Can you sell a house in foreclosure?

Life happens, and financial hardship is a harsh fact that can affect anybody. Whether it’s a job loss or mounting medical bills, sometimes individuals find themselves in a situation where they accumulate missed mortgage payments. Many homeowners in this scenario dread the possibility of losing their homes in a foreclosure auction.

If you are a homeowner who is already receiving the dreaded foreclosure notice from the bank, there may be hope. There are several ways to avoid foreclosure with the right type of financial information. One of the most effective alternatives to avoid foreclosure proceedings is to sell your house prior to the foreclosure sale.

We’ll go through what to anticipate before and throughout the home pre-foreclosure process in this post. We’ll also cover alternatives you may consider when selling your property to avoid foreclosure so you can make an informed decision.

What to expect once I stop making my mortgage payments?

When you stop making payments on your mortgage, you enter into delinquency. Once you’re delinquent, the clock starts ticking on the foreclosure process. In most states, that process can begin anywhere from 60 to 120 days after you miss your first payment.

Here’s a general rundown of what to expect throughout the lead-up to foreclosure, from top to bottom:

Late Charges and Other Fees start to Accrue

Your mortgage lender will add on late charges and other fees to your mortgage bill, starting as soon as you’re delinquent. This can make it even harder to catch up on your payments down the line.

Pre foreclosure Begins

There are two methods of foreclosure that vary from state to state; judicial and non-judicial foreclosures. In a nutshell, a judicial foreclosure must go through the court system via a civil lawsuit in which the bank sues the homeowner for missed payments. A non-judicial foreclosure entails selling the property without court approval or authorization using an auction process.

Most lenders prefer the non-judicial process.

Notice of Default

When a mortgage company records a notice of default at the county recorder’s office, the nonjudicial procedure formally begins. The contents of the notification, such as the nature of the default and how to correct it, are included within it. Within 10 days, the lender sends you a copy of the notice. 

The borrower has three months to remedy the situation after being informed of a default (notice).

How long does the Foreclosure process take?

Foreclosure timelines can vary considerably, but the milestones are generally consistent. The foreclosure process may take months or even years to complete.

  • Notice of trustee sale: The trustee places advertisements in local papers and puts up signs in public areas for several weeks before the sale, according on local rules, informing people about the property and its location and when it will be sold.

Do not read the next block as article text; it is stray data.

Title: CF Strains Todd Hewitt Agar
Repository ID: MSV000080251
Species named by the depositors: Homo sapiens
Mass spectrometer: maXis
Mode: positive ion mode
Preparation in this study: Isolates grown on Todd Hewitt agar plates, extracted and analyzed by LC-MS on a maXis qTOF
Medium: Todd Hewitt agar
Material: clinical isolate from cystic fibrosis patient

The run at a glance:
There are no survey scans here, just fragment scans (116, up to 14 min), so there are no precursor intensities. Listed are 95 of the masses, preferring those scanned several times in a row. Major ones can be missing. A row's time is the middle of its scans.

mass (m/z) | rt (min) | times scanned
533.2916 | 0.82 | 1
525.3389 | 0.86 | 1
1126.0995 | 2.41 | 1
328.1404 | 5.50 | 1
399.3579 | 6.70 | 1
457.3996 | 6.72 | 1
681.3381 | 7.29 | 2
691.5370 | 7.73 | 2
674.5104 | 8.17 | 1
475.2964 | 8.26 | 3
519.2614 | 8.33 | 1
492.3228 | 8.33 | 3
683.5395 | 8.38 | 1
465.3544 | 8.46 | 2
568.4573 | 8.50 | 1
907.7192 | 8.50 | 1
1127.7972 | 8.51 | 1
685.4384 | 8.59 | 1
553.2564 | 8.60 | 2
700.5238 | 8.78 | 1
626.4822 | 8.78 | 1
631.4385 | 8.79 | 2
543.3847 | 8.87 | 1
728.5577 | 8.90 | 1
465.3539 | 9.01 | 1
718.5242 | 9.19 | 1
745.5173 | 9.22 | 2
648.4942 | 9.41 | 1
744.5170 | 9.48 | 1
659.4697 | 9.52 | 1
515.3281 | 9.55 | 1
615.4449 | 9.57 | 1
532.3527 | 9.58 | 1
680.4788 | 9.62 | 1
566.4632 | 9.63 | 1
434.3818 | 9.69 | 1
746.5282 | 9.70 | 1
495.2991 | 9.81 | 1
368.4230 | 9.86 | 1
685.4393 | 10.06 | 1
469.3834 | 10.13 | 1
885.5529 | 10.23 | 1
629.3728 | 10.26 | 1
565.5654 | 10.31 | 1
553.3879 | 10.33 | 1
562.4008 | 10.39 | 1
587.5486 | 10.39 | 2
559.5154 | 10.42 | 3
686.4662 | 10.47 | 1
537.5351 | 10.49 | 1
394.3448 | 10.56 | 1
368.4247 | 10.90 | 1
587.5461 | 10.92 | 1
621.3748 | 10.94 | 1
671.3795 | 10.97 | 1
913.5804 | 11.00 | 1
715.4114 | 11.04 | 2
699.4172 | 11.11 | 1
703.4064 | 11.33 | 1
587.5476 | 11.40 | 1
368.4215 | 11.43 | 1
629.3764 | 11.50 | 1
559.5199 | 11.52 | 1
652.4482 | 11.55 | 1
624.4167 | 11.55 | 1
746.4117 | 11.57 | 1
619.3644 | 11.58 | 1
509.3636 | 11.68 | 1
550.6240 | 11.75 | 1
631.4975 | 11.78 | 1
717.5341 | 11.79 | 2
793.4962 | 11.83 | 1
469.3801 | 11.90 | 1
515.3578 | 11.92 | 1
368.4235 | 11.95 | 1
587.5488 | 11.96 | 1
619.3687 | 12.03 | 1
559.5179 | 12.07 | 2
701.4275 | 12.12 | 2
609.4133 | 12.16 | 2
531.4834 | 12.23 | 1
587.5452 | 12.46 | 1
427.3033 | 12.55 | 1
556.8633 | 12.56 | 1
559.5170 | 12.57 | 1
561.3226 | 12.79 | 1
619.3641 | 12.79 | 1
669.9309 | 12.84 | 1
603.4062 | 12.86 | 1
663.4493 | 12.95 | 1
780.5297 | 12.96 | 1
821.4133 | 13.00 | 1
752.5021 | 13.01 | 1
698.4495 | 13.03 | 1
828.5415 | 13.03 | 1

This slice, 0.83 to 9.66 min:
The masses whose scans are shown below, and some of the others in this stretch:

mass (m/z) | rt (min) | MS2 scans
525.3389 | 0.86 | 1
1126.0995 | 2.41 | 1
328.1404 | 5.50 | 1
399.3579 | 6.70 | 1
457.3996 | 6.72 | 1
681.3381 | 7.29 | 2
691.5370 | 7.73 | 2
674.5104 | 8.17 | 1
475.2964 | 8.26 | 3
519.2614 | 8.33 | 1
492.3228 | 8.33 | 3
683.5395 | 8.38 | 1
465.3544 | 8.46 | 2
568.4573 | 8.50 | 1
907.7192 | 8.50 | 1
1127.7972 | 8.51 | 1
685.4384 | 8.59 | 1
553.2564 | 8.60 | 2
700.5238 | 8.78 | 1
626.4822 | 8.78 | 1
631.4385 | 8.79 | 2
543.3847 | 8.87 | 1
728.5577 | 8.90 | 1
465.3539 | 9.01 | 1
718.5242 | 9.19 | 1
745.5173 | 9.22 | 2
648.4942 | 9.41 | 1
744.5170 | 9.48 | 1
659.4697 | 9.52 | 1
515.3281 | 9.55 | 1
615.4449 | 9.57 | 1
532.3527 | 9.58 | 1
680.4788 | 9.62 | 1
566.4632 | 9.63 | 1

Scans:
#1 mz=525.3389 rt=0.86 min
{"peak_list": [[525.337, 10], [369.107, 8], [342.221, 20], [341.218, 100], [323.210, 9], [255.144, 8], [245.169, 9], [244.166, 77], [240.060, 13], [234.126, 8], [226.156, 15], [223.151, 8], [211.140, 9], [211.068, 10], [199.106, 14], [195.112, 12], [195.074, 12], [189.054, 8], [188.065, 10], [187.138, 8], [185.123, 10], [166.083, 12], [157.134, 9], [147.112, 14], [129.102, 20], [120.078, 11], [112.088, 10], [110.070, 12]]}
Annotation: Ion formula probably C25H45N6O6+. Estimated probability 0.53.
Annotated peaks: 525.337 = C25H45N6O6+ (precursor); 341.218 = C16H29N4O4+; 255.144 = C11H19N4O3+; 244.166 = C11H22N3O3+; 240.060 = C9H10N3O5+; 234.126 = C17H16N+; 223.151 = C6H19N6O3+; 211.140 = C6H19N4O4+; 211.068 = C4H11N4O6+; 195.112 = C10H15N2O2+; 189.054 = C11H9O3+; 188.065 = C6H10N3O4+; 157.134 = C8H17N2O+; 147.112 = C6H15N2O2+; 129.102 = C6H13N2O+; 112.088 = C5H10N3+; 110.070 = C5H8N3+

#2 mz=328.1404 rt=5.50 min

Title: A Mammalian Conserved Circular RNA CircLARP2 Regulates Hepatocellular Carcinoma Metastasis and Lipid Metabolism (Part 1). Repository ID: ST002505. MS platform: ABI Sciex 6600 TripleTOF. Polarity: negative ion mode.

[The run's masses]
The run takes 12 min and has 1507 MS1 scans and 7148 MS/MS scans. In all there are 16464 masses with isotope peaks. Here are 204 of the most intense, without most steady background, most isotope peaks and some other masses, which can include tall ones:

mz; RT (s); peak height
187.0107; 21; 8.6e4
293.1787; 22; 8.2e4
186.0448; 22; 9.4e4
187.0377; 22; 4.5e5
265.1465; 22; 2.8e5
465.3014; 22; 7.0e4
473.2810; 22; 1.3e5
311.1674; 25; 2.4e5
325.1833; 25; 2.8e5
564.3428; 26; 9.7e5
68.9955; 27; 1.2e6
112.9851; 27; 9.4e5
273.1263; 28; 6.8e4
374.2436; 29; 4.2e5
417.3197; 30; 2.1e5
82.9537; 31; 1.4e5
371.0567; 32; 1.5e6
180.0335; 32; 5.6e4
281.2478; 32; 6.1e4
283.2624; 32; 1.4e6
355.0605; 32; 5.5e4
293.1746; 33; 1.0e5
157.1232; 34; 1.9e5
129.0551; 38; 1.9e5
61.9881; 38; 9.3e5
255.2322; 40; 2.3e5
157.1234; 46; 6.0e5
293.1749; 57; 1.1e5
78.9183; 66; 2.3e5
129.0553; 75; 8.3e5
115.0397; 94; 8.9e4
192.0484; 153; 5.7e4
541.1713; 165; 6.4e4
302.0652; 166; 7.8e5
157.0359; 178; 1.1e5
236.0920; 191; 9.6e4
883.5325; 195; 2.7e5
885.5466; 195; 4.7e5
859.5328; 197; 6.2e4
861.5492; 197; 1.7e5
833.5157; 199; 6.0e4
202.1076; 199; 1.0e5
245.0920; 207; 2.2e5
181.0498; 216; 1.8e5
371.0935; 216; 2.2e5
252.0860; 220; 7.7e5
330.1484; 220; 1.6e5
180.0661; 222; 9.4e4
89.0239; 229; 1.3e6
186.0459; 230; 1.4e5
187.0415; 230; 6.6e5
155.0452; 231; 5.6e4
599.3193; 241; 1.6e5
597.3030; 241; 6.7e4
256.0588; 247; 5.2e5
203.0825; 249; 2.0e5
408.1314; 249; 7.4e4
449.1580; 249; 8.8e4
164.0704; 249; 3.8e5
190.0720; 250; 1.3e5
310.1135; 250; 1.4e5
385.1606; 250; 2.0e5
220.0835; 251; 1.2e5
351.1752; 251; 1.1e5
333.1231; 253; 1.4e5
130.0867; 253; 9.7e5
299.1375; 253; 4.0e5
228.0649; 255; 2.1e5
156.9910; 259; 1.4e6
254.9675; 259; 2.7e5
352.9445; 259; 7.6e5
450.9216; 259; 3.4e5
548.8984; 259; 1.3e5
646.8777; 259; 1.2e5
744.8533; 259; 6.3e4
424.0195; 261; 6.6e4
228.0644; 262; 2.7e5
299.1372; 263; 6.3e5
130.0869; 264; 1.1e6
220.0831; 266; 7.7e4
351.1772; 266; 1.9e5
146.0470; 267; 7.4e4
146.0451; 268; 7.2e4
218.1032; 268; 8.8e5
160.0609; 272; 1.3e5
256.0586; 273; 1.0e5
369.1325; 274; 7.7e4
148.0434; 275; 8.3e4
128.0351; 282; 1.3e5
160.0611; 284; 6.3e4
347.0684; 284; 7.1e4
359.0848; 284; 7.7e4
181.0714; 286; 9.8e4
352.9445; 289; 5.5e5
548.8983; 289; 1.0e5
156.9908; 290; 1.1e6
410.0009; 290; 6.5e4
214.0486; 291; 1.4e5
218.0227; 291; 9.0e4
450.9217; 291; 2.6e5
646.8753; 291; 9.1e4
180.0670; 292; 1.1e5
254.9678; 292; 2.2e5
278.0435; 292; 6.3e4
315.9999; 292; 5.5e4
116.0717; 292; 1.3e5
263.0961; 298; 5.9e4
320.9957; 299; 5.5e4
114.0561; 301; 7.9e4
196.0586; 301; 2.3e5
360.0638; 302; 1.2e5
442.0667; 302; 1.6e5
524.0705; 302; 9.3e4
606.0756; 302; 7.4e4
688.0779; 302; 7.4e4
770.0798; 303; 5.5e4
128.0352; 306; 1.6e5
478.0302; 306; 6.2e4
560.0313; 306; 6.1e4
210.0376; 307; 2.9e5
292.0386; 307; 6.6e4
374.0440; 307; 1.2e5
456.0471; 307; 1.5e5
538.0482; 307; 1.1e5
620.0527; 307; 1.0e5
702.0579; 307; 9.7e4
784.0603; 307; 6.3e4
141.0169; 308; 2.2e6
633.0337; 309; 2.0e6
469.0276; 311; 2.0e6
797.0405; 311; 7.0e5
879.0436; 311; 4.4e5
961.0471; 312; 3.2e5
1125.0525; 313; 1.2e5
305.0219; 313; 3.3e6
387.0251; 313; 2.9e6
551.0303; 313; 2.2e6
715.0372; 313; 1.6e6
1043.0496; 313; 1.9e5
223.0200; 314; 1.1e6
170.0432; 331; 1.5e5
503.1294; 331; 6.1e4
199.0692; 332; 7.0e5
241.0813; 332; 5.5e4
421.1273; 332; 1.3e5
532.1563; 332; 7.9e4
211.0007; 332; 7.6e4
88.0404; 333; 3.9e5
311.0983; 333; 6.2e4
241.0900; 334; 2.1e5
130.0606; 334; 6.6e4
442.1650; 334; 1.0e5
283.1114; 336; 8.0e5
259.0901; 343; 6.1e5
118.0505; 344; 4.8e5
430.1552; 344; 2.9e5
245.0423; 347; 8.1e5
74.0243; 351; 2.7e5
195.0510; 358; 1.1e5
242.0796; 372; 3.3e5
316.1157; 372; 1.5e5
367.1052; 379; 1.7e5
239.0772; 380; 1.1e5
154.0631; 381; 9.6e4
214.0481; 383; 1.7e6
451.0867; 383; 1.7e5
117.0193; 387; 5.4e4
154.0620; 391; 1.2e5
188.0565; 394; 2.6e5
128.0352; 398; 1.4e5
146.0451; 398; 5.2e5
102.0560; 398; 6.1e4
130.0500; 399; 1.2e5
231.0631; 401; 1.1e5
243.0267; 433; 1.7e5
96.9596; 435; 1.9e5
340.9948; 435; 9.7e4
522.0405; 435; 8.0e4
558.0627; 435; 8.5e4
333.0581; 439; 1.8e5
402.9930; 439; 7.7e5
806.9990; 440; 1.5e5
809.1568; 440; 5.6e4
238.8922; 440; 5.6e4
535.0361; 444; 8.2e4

• Auction: The court-appointed trustee sells the property at public auction, establishing a minimum price based on the property’s appraised value, the remaining mortgage balance, and any outstanding tax obligations or other liens related with the property. The winner of the sale who meets or exceeds the minimum bid becomes owner of the property.
  • REO: If no one meets the asking price, the property is foreclosed and reverts to the lender’s ownership as real estate-owned (REO). REO properties are typically sold “as-is,” and they frequently can be purchased at inexpensive rates.
  • Notice of eviction: When an REO property is sold at auction or taken over by the lender as REO, the occupants are notified via a notice to vacate if they have not already. If they don’t depart within a certain time period (for example, 72 hours), the new owners will generally begin the eviction process.

Special Consideration

  • Deed in lieu of: Another way to avoid foreclosure is through a deed in lieu of foreclosure. This occurs when you voluntarily sign over the property to the lender in exchange for the cancellation of the remaining balance of your mortgage debt. You should be aware that a deed in lieu of foreclosure will damage your credit rating and may be taxable.
  • Buy your house back from the bank: If you are able to catch up on your monthly payments, you may be able to work out a deal with the bank to buy your house back. This is called a “deed in lieu of forfeiture.” With this type of agreement, you get your deed back and the lender gets the property. You will still have to pay off any missed payments, as well as interest and fees.
  • Loan Modification: You may be able to set up a new repayment plan or lower your mortgage payment through a loan modification. This process changes the terms of your mortgage, usually by changing the interest rate, the length of the loan, or the principal amount. 
  • File Bankruptcy: Homeowners that declare bankruptcy can stop foreclosure and find relief, although it does come with consequences. Filing for bankruptcy will also damage your credit score and stay on your record for seven to ten years.